The application of risk-based remediation criteria, whilst an entirely credible and practical solution for modern day brownfield site regeneration, is designed to reduce risks to acceptable levels based on the current status of scientific knowledge, legislation, and (perhaps even more importantly) enforcement practice. Predicting future trends in any one of these factors is prone to significant uncertainties. One only has to look at the progress made (or lack of it) on Soil Guideline Values in recent years, and the Water Framework Directive to realise that this is an area ripe for changes in enforcement practice, raising the spectre of cases being re-opened some years after remedial works have been “signed off” by regulators.

Developers will, understandably, want to realise a profit on their investment as quickly as possible, and will therefore tend to have a relatively short-term interest in a site. Long-tail liabilities associated with residual contamination will therefore typically not be of primary concern. However, other stakeholders such as investors,
lenders and sellers (particularly if the latter are the original polluter) may seek additional safeguards to protect themselves in the event that environmental risks are not entirely addressed through remediation. In many cases, it may be merely the perception of environmental risk, rather than specific risk factors that cause concern.

The increasing availability of fixed price remediation contracts may seem to be the perfect panacea for developers looking to avoid the risk of cost-overrun. But what happens if additional contamination is found that falls outside the scope of the contract, either during or after completion of the remedial works?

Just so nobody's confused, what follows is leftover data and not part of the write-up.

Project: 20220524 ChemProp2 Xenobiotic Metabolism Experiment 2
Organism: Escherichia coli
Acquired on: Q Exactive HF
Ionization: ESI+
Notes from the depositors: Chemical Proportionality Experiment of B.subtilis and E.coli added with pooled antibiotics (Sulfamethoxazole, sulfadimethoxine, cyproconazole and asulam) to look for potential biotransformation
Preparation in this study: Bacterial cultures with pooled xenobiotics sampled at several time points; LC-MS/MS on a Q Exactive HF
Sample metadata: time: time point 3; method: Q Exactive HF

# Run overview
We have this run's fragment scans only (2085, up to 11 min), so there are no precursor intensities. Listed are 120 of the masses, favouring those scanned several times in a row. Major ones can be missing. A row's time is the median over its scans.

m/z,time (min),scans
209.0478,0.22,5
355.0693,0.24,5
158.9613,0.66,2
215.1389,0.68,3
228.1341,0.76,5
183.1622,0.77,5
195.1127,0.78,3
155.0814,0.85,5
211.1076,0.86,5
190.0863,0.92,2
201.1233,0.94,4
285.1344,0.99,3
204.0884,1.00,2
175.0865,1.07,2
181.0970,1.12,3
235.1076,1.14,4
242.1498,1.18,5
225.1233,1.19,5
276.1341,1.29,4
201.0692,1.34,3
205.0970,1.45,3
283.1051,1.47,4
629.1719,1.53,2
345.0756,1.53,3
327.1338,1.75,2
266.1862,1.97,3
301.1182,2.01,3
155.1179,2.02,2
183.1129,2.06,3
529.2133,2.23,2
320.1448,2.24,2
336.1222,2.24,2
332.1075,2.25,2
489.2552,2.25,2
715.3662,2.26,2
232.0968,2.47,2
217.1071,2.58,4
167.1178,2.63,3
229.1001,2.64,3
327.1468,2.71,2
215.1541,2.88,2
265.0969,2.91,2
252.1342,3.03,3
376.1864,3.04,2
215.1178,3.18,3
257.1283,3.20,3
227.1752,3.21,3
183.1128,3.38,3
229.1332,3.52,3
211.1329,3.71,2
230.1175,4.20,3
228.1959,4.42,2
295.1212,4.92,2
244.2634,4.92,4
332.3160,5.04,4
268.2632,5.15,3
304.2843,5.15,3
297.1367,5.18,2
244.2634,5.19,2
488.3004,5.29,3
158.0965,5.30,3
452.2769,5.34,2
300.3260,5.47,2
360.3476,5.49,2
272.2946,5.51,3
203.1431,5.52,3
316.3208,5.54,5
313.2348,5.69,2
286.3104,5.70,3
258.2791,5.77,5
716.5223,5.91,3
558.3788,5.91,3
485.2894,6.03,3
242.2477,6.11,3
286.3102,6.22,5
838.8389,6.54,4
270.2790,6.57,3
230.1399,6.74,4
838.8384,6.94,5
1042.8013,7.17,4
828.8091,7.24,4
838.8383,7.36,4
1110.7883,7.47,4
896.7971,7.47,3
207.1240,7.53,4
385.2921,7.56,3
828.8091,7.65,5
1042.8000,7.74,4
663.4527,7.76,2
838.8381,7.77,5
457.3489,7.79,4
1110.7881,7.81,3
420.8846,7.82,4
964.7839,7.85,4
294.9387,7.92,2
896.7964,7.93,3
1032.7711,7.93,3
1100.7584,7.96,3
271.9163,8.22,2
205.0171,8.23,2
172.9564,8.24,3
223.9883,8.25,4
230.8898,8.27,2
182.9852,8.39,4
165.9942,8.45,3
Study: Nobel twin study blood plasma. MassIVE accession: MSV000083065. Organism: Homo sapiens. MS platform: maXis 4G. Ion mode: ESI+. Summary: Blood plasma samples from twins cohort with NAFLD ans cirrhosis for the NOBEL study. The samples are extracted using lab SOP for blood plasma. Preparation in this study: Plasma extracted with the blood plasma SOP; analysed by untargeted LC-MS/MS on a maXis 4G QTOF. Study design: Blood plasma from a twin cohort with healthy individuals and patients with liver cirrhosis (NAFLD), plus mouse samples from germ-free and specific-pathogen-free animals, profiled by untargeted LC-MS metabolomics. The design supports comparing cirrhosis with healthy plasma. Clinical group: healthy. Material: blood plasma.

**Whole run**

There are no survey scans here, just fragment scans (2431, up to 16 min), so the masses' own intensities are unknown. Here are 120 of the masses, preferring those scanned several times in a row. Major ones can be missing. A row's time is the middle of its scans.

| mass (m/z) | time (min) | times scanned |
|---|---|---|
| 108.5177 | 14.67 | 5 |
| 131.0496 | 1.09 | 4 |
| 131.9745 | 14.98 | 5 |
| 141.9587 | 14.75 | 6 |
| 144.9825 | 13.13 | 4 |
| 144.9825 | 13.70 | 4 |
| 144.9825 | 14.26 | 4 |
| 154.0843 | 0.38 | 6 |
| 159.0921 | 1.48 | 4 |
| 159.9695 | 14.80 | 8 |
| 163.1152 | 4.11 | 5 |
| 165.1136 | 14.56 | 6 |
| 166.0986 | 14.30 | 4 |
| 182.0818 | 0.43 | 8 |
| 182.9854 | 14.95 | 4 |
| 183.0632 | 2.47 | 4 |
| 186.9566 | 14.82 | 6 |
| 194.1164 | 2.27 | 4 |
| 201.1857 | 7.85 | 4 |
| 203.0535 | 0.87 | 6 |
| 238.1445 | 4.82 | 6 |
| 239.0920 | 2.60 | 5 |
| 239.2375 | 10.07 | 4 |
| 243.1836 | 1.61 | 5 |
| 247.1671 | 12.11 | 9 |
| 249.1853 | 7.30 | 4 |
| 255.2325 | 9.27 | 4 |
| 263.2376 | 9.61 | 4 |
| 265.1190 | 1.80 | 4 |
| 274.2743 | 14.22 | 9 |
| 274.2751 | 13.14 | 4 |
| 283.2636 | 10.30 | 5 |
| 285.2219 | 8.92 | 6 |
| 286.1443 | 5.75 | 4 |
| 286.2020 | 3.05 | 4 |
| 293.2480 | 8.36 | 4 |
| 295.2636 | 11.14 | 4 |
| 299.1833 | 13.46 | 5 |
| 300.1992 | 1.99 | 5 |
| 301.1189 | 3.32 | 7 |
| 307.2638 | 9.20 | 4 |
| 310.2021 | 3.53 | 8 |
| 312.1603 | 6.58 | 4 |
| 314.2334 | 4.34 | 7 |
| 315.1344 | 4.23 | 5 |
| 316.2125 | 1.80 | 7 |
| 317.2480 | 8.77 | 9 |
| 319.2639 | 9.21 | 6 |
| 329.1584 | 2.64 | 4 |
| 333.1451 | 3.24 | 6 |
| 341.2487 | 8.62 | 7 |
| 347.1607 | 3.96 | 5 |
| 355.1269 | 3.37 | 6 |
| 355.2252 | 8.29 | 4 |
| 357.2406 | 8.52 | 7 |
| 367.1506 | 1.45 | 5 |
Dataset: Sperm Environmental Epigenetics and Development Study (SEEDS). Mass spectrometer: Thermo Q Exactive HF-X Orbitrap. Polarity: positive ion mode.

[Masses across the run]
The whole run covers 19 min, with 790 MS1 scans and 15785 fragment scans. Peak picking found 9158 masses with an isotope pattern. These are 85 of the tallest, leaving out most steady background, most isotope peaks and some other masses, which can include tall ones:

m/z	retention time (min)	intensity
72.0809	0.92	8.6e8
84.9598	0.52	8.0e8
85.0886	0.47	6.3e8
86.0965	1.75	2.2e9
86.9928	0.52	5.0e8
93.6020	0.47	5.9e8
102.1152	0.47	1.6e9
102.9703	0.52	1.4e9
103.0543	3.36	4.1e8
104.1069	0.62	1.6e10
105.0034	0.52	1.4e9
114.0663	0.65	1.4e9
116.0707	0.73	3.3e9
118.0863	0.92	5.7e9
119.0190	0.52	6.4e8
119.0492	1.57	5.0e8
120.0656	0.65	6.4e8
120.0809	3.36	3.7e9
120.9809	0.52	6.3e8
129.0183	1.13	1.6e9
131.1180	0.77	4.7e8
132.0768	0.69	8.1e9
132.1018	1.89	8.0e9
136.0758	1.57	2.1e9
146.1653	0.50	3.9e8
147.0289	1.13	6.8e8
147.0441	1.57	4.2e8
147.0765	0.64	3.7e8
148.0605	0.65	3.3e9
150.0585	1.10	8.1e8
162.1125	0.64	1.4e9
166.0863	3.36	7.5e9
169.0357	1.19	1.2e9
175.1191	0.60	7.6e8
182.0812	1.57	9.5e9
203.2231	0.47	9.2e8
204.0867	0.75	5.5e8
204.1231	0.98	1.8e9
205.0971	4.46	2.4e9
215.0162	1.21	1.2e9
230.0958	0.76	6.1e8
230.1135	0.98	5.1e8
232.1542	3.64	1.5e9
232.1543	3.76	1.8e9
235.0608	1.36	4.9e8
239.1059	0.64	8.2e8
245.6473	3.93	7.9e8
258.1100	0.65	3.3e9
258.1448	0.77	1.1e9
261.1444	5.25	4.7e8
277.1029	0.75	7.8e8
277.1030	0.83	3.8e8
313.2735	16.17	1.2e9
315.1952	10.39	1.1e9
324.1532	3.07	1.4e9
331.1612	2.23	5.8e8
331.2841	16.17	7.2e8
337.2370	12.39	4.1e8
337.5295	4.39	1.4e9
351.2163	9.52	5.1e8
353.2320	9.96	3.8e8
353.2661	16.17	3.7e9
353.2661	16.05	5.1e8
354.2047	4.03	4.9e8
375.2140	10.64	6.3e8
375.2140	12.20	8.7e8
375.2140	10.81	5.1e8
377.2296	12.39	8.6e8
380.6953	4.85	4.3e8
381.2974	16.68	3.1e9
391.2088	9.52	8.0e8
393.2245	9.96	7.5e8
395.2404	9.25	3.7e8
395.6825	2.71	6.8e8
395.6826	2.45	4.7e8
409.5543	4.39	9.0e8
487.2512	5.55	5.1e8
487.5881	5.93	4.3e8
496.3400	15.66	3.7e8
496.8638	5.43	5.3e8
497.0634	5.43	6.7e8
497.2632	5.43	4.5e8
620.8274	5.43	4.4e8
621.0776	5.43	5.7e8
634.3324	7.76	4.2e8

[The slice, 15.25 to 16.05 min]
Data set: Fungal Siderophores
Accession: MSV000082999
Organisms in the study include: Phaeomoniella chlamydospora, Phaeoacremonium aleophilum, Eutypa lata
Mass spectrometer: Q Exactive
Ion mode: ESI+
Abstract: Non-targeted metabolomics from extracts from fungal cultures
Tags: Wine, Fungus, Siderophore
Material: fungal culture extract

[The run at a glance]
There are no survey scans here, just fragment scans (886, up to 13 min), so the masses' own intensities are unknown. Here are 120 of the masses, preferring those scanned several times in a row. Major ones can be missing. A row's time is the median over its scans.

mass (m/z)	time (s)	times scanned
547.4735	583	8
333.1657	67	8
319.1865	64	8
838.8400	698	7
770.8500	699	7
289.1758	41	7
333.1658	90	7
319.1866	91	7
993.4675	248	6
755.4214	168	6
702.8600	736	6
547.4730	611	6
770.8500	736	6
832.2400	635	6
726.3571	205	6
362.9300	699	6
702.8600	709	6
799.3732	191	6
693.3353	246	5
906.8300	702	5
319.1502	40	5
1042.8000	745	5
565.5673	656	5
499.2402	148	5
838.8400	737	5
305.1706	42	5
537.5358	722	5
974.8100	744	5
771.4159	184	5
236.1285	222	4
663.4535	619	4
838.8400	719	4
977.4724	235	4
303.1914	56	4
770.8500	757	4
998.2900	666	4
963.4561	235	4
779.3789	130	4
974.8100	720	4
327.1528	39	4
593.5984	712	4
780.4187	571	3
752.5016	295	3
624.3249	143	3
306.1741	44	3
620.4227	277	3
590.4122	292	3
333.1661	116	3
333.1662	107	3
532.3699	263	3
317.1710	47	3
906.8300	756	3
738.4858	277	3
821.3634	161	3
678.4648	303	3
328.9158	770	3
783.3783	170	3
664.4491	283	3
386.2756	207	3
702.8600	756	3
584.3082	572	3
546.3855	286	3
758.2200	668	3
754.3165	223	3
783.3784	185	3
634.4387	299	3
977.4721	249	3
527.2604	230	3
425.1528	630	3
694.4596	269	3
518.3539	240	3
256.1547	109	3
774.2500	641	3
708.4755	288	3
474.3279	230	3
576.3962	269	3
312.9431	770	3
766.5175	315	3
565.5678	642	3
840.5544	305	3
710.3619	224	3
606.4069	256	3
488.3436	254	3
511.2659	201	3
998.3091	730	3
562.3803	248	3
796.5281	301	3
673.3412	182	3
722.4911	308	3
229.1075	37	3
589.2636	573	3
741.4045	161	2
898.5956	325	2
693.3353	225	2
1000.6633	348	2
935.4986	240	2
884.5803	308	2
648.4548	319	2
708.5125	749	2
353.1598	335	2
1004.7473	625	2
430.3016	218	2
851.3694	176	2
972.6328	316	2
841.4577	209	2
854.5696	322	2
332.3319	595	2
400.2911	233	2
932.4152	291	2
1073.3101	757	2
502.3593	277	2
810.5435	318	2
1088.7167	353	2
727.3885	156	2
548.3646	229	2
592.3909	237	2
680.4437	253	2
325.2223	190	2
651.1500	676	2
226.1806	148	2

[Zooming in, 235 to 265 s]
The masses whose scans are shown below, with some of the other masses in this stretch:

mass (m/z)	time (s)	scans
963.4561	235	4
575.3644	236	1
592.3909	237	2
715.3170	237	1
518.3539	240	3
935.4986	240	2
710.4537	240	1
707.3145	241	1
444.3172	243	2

The first reaction may be to try to take action against the environmental consultant or contractor responsible for designing and implementing the remediation scheme. This is unlikely to be successful, unless either party has been clearly negligent, or the
engineered solution has failed within the warranty period. General liability and property insurance policies will almost certainly offer no protection from ongoing ground contamination liabilities. By contrast, environmental insurance can offer a
cost effective solution to residual contamination risks.

Environmental insurance policies cover statutory clean-up requirements, third party claims for bodily injury and property damage, and associated legal expenses, resulting from contamination. The environmental market has softened in recent years, largely through increased competition, resulting in premium levels being approximately half what they were three years ago for comparable risks. Price is not everything of course, but there is also greater potential to secure coverage enhancements now than in previous years.

Whilst policies can be placed quickly and efficiently, it is important to use a specialist broker who is familiar with insurance market, policy wording and to ensure that any policy placed is tailored to meet the specific needs of the Client and project.